You think that'll impress them? Certainly not but it'll make them think before they bin my CV in preference of an attractive blonde much like Alexandra Moen's character in Hotel Babylon.

Monday, 10 August 2009

The Inquest of 15th November 1894...

The day my great grandfather was sent to his imprisonment and the media outcry at the time means I can trace back to this. I'm reading local newspaper articles and records which shows a wonderfully rogue character beset with a complexity that is akin to the generations of males that has since followed on my Dad's side. He spoke and wrote in an educated manner, worked overly hard to provide for his family and wasn't exactly shy. It seemed he questioned authority on many occasions particularly that of the local Police. Especially, a Sergeant Clarkson whom acts strangely in court basically dismissing that my grandfather's wife was a heavy drinker much like him and even pretends he cannot remember arresting her at one point. This was either through his disdain for my grandfather's supposed criminality or perhaps wished to lock him away for once and for all so he could now rule the streets without a dangerously rebellious foe.

Whilst he was terribly violent or as the locals put it 'acted very quarrelsome' even the barman was ordered not to serve him yet his drinking didn't damage the popular view that he was caring, considerate enough to support his family. In fact it was paying for their teas which lead to the row and such a defining moment for our family and town.

Much like my father and I, we do not like to be kept waiting for our teas and women tend to drive us crazy with their relentless witherings and expressiveness of emotion. Although we don't particularly become maddened as such, it's worth remembering my grandad was a hard case with a long record for assaulting anyone unfortunate to get in his path from the publican I presume.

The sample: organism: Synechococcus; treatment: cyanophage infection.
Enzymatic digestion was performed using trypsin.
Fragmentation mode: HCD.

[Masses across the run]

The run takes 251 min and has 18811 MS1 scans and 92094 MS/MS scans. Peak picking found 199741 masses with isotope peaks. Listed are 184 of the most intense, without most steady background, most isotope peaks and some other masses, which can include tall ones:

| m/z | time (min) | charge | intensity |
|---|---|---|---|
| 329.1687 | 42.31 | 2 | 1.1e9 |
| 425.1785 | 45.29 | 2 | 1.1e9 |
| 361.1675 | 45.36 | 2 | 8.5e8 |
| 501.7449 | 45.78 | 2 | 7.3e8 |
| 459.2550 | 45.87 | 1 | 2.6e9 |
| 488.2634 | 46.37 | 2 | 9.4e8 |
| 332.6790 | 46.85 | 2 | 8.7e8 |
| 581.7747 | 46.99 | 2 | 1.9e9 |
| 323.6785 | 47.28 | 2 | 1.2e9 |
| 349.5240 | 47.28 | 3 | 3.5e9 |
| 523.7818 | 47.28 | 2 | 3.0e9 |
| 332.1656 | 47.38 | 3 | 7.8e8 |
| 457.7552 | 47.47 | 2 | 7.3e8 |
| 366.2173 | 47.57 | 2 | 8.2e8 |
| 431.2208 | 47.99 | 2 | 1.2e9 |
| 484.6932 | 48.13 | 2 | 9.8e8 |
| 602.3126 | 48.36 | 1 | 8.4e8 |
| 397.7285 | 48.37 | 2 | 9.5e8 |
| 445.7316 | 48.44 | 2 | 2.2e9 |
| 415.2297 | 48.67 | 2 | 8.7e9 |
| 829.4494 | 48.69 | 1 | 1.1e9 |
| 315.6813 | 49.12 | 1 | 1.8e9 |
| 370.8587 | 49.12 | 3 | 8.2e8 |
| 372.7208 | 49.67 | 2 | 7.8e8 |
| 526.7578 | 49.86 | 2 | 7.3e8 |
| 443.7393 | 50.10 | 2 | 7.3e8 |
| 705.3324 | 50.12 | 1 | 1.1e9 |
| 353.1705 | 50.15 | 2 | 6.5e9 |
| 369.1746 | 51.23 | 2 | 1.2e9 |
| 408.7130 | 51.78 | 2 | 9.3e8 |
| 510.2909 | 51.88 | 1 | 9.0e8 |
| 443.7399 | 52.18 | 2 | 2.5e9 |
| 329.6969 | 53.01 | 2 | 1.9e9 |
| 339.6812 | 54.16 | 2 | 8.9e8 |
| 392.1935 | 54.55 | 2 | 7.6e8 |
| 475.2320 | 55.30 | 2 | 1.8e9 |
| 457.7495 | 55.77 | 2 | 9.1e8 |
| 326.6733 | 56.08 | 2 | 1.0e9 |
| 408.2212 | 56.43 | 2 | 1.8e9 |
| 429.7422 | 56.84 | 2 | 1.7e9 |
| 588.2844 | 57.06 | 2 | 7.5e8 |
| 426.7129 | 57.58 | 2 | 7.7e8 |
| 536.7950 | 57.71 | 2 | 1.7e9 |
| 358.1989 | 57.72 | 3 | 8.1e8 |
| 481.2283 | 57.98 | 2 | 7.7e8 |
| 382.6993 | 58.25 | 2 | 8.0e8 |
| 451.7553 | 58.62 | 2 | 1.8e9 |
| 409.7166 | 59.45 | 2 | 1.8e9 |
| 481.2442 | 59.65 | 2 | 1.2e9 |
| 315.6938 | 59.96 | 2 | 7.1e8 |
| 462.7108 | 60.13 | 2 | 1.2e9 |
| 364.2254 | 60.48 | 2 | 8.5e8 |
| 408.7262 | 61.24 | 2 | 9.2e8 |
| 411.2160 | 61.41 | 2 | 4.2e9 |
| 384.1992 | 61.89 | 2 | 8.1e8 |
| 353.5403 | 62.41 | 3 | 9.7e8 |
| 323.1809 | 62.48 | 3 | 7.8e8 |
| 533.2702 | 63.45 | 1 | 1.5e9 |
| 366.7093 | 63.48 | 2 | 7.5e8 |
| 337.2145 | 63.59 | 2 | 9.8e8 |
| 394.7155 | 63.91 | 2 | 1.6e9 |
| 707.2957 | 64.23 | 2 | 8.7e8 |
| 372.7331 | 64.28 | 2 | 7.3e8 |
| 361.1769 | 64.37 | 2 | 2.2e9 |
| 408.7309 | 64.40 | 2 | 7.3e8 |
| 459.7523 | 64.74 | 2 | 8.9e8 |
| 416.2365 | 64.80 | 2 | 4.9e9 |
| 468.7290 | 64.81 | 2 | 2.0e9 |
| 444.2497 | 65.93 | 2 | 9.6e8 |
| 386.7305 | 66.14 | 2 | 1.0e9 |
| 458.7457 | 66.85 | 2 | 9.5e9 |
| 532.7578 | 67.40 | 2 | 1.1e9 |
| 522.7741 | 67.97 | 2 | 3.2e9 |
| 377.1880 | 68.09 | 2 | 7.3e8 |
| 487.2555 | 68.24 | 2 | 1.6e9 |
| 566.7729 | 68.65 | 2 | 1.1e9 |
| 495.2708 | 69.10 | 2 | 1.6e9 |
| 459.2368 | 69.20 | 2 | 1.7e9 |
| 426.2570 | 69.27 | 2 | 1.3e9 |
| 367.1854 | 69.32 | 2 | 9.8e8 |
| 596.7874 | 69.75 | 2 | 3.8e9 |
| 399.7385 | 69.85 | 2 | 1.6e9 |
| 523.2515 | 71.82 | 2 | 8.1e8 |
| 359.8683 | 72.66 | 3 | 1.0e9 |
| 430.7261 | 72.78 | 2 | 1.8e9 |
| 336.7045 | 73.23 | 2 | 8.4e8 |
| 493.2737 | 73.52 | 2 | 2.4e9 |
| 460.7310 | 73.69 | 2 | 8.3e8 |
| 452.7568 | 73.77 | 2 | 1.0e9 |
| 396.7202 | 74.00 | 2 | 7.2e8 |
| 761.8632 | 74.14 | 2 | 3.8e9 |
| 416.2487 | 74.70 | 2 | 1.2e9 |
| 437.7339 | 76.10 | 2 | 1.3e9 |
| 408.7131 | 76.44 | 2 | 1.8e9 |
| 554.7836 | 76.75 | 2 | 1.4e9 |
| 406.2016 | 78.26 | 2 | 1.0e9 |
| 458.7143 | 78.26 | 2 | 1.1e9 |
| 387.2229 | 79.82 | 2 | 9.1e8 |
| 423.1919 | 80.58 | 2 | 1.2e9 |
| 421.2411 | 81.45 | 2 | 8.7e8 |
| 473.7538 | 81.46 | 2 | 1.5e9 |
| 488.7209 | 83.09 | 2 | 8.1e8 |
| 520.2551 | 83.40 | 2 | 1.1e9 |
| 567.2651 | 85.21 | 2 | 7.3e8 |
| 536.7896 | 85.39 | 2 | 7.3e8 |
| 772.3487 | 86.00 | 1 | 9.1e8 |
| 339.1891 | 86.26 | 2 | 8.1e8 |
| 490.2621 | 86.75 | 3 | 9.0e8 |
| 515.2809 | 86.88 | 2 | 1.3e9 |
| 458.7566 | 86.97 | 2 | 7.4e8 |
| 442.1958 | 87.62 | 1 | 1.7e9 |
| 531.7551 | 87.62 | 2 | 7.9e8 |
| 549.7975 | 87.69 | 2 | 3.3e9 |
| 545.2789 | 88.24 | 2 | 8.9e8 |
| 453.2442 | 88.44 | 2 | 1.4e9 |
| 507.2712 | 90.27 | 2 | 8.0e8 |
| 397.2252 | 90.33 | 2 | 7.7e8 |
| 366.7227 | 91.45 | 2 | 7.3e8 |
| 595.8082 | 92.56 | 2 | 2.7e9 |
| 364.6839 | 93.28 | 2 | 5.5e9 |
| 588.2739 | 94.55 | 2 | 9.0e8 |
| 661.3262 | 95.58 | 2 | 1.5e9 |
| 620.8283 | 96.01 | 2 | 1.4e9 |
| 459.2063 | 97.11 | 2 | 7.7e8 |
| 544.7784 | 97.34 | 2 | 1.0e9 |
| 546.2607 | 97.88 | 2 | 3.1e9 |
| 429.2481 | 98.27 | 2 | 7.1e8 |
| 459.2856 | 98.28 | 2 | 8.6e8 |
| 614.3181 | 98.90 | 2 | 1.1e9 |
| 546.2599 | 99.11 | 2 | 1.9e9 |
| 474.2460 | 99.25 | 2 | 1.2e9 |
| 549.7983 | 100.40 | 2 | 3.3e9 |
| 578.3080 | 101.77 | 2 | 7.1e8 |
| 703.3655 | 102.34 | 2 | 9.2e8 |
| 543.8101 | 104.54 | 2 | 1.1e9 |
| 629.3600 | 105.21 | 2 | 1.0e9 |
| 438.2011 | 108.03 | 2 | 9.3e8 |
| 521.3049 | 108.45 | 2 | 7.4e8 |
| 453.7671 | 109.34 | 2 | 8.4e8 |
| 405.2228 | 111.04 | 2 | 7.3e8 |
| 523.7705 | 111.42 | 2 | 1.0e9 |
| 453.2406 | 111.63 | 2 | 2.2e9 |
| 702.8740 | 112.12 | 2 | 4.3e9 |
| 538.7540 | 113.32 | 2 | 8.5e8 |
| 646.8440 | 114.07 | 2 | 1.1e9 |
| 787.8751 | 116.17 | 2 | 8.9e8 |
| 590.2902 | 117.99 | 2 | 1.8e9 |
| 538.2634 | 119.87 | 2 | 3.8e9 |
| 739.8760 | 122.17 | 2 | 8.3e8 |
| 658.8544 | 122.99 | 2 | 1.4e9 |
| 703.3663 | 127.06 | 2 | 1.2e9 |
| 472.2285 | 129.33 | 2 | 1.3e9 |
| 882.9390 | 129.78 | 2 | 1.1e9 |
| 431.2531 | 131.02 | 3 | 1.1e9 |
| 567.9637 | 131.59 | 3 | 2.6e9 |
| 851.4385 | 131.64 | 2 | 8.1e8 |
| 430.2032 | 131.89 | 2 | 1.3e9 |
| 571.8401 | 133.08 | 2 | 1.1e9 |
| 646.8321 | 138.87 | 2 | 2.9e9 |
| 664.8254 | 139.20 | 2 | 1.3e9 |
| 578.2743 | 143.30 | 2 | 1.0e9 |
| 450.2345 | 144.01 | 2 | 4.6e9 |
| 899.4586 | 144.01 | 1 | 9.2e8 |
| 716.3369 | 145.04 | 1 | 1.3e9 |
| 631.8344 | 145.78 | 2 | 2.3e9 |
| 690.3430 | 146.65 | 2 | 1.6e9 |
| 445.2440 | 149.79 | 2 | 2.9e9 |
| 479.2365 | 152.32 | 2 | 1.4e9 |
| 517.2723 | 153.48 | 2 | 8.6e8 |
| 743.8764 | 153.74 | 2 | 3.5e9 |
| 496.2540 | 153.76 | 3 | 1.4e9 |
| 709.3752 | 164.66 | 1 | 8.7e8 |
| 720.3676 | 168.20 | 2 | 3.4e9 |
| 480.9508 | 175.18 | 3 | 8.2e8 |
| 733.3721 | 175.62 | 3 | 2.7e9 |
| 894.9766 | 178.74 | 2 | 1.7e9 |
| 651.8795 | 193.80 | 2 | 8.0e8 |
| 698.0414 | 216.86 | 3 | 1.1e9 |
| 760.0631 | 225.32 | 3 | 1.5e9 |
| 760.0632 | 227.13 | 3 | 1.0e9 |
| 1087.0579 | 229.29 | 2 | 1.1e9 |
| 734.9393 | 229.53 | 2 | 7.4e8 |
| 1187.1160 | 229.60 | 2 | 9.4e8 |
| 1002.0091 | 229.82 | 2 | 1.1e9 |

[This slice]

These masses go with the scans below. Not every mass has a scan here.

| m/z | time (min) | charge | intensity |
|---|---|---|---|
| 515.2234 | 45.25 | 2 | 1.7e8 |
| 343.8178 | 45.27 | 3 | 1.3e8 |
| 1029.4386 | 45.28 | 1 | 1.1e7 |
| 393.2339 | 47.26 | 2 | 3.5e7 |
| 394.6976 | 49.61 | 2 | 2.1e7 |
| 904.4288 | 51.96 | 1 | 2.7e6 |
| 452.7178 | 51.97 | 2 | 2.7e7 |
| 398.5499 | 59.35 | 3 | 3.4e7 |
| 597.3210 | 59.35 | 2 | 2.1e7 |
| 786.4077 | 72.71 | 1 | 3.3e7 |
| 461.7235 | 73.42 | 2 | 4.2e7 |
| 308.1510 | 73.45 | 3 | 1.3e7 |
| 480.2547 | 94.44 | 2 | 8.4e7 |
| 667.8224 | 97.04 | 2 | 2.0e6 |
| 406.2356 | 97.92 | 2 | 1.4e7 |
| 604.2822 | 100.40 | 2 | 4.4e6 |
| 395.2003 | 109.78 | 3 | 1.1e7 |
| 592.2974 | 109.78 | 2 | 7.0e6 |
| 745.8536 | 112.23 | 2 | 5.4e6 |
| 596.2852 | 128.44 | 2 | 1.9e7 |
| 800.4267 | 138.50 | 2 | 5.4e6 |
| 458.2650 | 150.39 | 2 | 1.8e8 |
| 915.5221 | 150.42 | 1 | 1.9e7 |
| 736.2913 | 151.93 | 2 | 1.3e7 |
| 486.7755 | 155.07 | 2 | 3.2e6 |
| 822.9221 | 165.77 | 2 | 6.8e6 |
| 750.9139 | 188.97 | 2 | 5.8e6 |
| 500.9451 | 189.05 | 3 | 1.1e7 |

Alas he declared his innocence in court, 'firmly said' and 'in a clear calm voice' but the sheer witness evidence virtually crippled his bid to be released. Then he was sentenced for 14 years in prison on a manslaughter charge.

The whole story that unfolded was one of simplistic brilliance allowing a peek into my great great grandfather's persona, his immediate family and the traditional seaside town nearby to my village in which many of my family still reside today. The language used and the behaviour isn't too unfamiliar (drunken foolishness, fights and women causing trouble) with today's Britain and still, the sensationalist culture of the press still lives on.

Ironically, the family lived on the same street as my mother once did when brought up by her mother. In fact, one of the doctors in the case was of same martial name as my mother. Small world, isn't?

Friday, 7 August 2009

A Strangely Fulfilling Friday...

It seems there is a reason behind why the senior politicians were scarce when I visited the House of Lords and Westminster last weekend; they are all on holiday or in hiding. The news that Mandleson is in Corfu was more surprising than the fact he is running proceedings, who goes to Corfu nowadays? Well, he wouldn't exactly suit Ayia Napia or Malia. Even more rousingly, Harriet Harman believed she was left in charge. Exactly, she has the leadership credentials and charm of a starved Yorkshire Terrier.